Saturday

Dec. 25, 1999

A Child's Christmas in Wales, from

by Dylan Thomas

Twas the Night Before Christmas

by Clement Clark Moore

Broadcast Date: SATURDAY: December 25, 1999

Poems: "Twas the Night Before Christmas" by Clement Clark Moore; and, from A Child’s Christmas in Wales by Dylan Thomas, published by New Directions.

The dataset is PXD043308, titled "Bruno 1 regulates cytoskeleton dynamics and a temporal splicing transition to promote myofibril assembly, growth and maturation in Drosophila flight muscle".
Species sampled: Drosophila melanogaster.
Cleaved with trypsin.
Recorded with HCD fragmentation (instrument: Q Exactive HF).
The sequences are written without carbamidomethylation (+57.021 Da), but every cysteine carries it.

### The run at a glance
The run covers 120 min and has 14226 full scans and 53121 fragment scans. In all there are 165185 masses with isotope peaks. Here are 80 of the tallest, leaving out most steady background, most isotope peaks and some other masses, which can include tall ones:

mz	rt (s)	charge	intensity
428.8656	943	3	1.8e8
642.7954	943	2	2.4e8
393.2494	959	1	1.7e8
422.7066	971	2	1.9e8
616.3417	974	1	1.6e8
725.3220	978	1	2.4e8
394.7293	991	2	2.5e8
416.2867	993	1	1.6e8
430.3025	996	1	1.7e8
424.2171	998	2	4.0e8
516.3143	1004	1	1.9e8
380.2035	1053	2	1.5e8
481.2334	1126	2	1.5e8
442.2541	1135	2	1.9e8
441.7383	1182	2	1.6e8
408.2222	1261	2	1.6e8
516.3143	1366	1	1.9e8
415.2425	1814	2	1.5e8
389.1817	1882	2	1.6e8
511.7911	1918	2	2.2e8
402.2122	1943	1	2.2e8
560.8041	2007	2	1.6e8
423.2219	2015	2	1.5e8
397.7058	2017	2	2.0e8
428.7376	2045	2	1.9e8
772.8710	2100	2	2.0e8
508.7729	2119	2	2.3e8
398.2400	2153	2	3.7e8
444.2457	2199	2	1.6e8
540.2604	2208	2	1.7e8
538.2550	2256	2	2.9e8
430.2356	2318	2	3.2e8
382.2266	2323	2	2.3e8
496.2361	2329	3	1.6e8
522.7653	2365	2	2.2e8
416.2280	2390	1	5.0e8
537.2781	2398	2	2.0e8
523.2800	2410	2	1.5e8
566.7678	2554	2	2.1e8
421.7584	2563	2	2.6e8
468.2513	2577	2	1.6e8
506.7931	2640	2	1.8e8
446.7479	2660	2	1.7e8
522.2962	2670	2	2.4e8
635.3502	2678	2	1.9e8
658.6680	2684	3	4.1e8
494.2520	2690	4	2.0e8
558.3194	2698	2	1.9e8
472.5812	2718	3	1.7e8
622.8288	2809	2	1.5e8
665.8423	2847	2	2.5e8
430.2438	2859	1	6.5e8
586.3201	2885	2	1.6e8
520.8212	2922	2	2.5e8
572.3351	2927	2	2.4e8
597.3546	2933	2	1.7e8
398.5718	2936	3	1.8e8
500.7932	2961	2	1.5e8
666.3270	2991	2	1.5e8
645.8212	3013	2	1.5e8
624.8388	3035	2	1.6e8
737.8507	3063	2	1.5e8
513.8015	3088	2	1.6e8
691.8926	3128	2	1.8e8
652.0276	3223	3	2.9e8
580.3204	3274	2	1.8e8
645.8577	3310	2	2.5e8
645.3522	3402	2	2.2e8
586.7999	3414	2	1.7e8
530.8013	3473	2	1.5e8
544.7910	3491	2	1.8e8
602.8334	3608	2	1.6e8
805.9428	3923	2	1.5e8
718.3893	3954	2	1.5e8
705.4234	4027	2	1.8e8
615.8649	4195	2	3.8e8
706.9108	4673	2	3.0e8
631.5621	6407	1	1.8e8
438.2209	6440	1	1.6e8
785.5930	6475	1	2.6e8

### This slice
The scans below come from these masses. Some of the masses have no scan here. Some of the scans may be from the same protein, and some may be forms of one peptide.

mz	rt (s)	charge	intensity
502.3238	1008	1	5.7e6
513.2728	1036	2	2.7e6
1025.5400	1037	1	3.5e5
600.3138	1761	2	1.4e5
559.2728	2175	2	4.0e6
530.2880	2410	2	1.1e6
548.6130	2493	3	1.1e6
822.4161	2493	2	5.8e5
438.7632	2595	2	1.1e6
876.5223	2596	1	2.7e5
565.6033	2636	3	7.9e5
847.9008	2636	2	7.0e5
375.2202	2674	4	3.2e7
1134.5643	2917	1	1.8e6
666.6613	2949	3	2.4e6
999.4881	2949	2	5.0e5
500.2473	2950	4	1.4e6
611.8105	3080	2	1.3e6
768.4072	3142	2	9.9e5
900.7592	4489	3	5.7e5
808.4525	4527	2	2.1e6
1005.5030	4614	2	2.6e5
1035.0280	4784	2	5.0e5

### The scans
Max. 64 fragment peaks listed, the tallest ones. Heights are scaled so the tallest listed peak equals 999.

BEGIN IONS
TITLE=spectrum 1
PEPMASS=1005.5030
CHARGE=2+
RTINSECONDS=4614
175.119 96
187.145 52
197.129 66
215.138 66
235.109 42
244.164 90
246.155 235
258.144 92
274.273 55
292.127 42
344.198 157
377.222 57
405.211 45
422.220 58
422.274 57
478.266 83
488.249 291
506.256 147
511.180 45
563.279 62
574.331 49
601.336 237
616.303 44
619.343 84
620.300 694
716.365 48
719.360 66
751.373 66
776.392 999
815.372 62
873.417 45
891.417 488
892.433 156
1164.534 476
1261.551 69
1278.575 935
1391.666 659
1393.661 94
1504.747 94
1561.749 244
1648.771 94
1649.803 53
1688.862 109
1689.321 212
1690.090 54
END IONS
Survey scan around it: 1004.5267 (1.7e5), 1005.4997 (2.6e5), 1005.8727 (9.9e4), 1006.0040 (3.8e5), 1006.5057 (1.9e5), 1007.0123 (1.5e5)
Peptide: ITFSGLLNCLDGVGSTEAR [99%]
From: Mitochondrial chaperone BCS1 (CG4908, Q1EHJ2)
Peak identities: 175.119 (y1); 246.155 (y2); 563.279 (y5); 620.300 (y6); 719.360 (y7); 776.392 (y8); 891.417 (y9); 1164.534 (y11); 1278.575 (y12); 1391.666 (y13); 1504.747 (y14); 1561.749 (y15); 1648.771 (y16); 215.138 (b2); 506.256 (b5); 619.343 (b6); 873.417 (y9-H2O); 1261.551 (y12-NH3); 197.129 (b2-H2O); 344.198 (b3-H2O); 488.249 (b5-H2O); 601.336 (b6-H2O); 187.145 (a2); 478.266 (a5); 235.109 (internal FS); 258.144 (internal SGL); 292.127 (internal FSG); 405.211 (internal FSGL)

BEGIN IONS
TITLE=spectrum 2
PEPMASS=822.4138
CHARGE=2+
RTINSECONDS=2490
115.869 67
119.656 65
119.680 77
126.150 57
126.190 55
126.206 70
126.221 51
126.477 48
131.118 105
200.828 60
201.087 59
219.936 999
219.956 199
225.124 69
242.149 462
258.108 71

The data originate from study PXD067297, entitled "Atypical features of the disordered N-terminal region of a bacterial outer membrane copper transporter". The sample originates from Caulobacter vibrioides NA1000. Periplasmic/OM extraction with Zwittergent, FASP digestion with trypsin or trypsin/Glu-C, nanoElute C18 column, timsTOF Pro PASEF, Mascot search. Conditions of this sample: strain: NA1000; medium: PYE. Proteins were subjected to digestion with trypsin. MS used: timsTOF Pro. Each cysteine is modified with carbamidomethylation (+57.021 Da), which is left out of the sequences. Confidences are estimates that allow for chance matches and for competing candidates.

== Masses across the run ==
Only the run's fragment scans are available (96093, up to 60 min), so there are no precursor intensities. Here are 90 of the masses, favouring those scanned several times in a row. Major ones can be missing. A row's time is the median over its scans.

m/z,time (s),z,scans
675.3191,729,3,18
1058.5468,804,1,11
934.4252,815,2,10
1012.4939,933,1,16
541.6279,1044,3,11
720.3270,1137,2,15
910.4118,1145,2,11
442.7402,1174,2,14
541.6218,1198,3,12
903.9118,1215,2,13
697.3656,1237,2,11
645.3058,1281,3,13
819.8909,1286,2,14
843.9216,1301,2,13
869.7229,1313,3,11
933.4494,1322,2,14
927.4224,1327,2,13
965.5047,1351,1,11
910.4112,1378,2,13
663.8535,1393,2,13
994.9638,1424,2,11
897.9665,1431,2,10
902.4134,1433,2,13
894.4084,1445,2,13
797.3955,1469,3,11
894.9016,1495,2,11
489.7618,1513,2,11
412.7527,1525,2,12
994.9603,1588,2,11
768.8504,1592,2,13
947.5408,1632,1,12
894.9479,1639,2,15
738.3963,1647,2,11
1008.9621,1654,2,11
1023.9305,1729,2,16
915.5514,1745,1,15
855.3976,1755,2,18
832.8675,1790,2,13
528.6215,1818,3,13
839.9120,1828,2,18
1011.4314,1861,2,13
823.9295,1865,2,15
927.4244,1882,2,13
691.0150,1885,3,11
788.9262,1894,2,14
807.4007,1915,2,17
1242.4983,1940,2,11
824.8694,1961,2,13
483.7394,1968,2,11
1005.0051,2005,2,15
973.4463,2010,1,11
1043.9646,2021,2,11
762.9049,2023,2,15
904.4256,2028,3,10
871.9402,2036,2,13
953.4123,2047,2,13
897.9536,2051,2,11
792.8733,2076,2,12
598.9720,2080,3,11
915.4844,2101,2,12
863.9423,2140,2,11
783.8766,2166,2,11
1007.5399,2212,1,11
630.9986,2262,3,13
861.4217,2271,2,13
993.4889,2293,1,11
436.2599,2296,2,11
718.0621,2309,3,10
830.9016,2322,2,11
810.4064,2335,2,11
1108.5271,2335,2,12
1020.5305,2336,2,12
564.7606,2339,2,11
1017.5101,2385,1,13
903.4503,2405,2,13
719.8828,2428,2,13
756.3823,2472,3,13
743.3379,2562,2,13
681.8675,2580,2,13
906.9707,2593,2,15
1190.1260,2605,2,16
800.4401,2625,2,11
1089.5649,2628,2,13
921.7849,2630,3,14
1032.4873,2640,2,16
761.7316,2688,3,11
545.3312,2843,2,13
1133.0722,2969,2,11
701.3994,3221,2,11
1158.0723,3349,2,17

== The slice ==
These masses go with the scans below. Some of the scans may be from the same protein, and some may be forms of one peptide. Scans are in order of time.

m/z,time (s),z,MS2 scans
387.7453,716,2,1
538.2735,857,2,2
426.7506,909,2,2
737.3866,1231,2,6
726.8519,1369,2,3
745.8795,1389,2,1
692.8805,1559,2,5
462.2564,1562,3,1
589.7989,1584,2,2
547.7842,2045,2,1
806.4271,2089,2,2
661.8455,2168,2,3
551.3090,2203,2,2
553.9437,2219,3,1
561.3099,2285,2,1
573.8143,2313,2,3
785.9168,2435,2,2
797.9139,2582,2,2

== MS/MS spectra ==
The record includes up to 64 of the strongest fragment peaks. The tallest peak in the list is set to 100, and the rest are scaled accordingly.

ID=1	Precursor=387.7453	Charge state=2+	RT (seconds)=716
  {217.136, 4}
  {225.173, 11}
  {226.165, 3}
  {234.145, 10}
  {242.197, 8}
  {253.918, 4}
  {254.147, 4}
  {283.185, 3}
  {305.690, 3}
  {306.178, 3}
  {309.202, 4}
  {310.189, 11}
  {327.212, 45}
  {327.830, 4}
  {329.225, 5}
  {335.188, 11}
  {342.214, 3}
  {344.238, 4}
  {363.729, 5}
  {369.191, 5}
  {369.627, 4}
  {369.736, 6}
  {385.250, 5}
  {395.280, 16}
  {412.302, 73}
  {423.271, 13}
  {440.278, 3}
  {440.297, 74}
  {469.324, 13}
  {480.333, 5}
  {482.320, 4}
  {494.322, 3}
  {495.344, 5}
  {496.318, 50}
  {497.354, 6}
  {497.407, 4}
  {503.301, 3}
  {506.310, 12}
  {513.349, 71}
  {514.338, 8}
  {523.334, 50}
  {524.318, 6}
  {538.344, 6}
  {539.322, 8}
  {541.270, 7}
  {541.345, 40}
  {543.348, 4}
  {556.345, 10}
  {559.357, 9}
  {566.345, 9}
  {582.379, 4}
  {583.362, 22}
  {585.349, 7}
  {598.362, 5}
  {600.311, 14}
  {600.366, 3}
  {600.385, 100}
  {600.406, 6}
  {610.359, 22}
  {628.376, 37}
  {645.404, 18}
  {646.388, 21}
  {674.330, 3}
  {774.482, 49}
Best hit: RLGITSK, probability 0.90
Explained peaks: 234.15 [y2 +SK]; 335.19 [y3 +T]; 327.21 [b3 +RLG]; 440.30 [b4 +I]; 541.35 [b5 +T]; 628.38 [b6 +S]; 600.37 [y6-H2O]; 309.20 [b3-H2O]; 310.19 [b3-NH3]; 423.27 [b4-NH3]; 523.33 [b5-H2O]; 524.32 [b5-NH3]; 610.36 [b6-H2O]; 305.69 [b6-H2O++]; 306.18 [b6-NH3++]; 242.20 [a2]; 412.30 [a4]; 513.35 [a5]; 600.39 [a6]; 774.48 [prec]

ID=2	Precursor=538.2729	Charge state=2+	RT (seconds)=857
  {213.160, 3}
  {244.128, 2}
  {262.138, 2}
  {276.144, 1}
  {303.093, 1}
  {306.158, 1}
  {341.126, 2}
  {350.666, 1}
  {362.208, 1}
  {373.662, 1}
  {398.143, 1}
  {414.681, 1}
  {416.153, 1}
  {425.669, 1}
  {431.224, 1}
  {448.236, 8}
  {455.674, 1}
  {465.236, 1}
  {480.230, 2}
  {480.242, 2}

Today is Christmas Day, celebrated many ways by many denominations—and in many non-religious ways—depending on the nation, region, and historical period. The first recorded celebration of Christmas took place in 336 AD, in Rome. In America, the first Dutch settlers brought with them their image of a tall, saintly bishop, St. Nicholas, informally called ‘Sinterklaas’ for his custom of putting cinders in the stockings of children who had not been as good as they might have been. The name shifted from Sinterklaas to Santa Claus as English took over from Dutch, and New Amsterdam became New York. But the figure stayed upright and proper until 1822, when a professor of Greek and Oriental literature, Clement Clarke Moore, wrote a page of holiday verse for his children. He made up the 56 lines to "A Visit from St. Nicholas" while returning home in Manhattan one snowy evening after buying the family’s Christmas turkey. The sound of Santa’s sleigh and bells were suggested to him by the jingling of his own horse and sleigh; the rotund form of Santa was based on a farmer friend. A cousin, listening to him read the poem to his children, was so charmed she copied it down and later showed it to the daughter of a minister in Troy, New York, near Albany—and so, the next year, Moore’s lines appeared anonymously in the Troy Sentinel. This annoyed the good scholar, since he had composed the poem only for his children— and since, as a serious man, he didn’t approve of the frivolous way he saw Christmas being celebrated, and was embarrassed to be associated with the holiday’s decline in respectfulness. But soon his poem was picked up by other papers, until it was not only widely popular but presented new images for an increasingly secular Christmas. Two generations later, in the early 1860s, political cartoonist Thomas Nast drew a Santa Claus in Harper’s Illustrated Weekly, based on Clement Moore’s rotund bearded figure, the "dressed all in fur" description of his outfit now embellished as a red, ermine-trimmed suit, with a wide leather belt and shiny black boots. This evolved vision of Santa grew so popular, Nast made him an annual tradition, drawing new scenes every Christmas for nearly 30 years.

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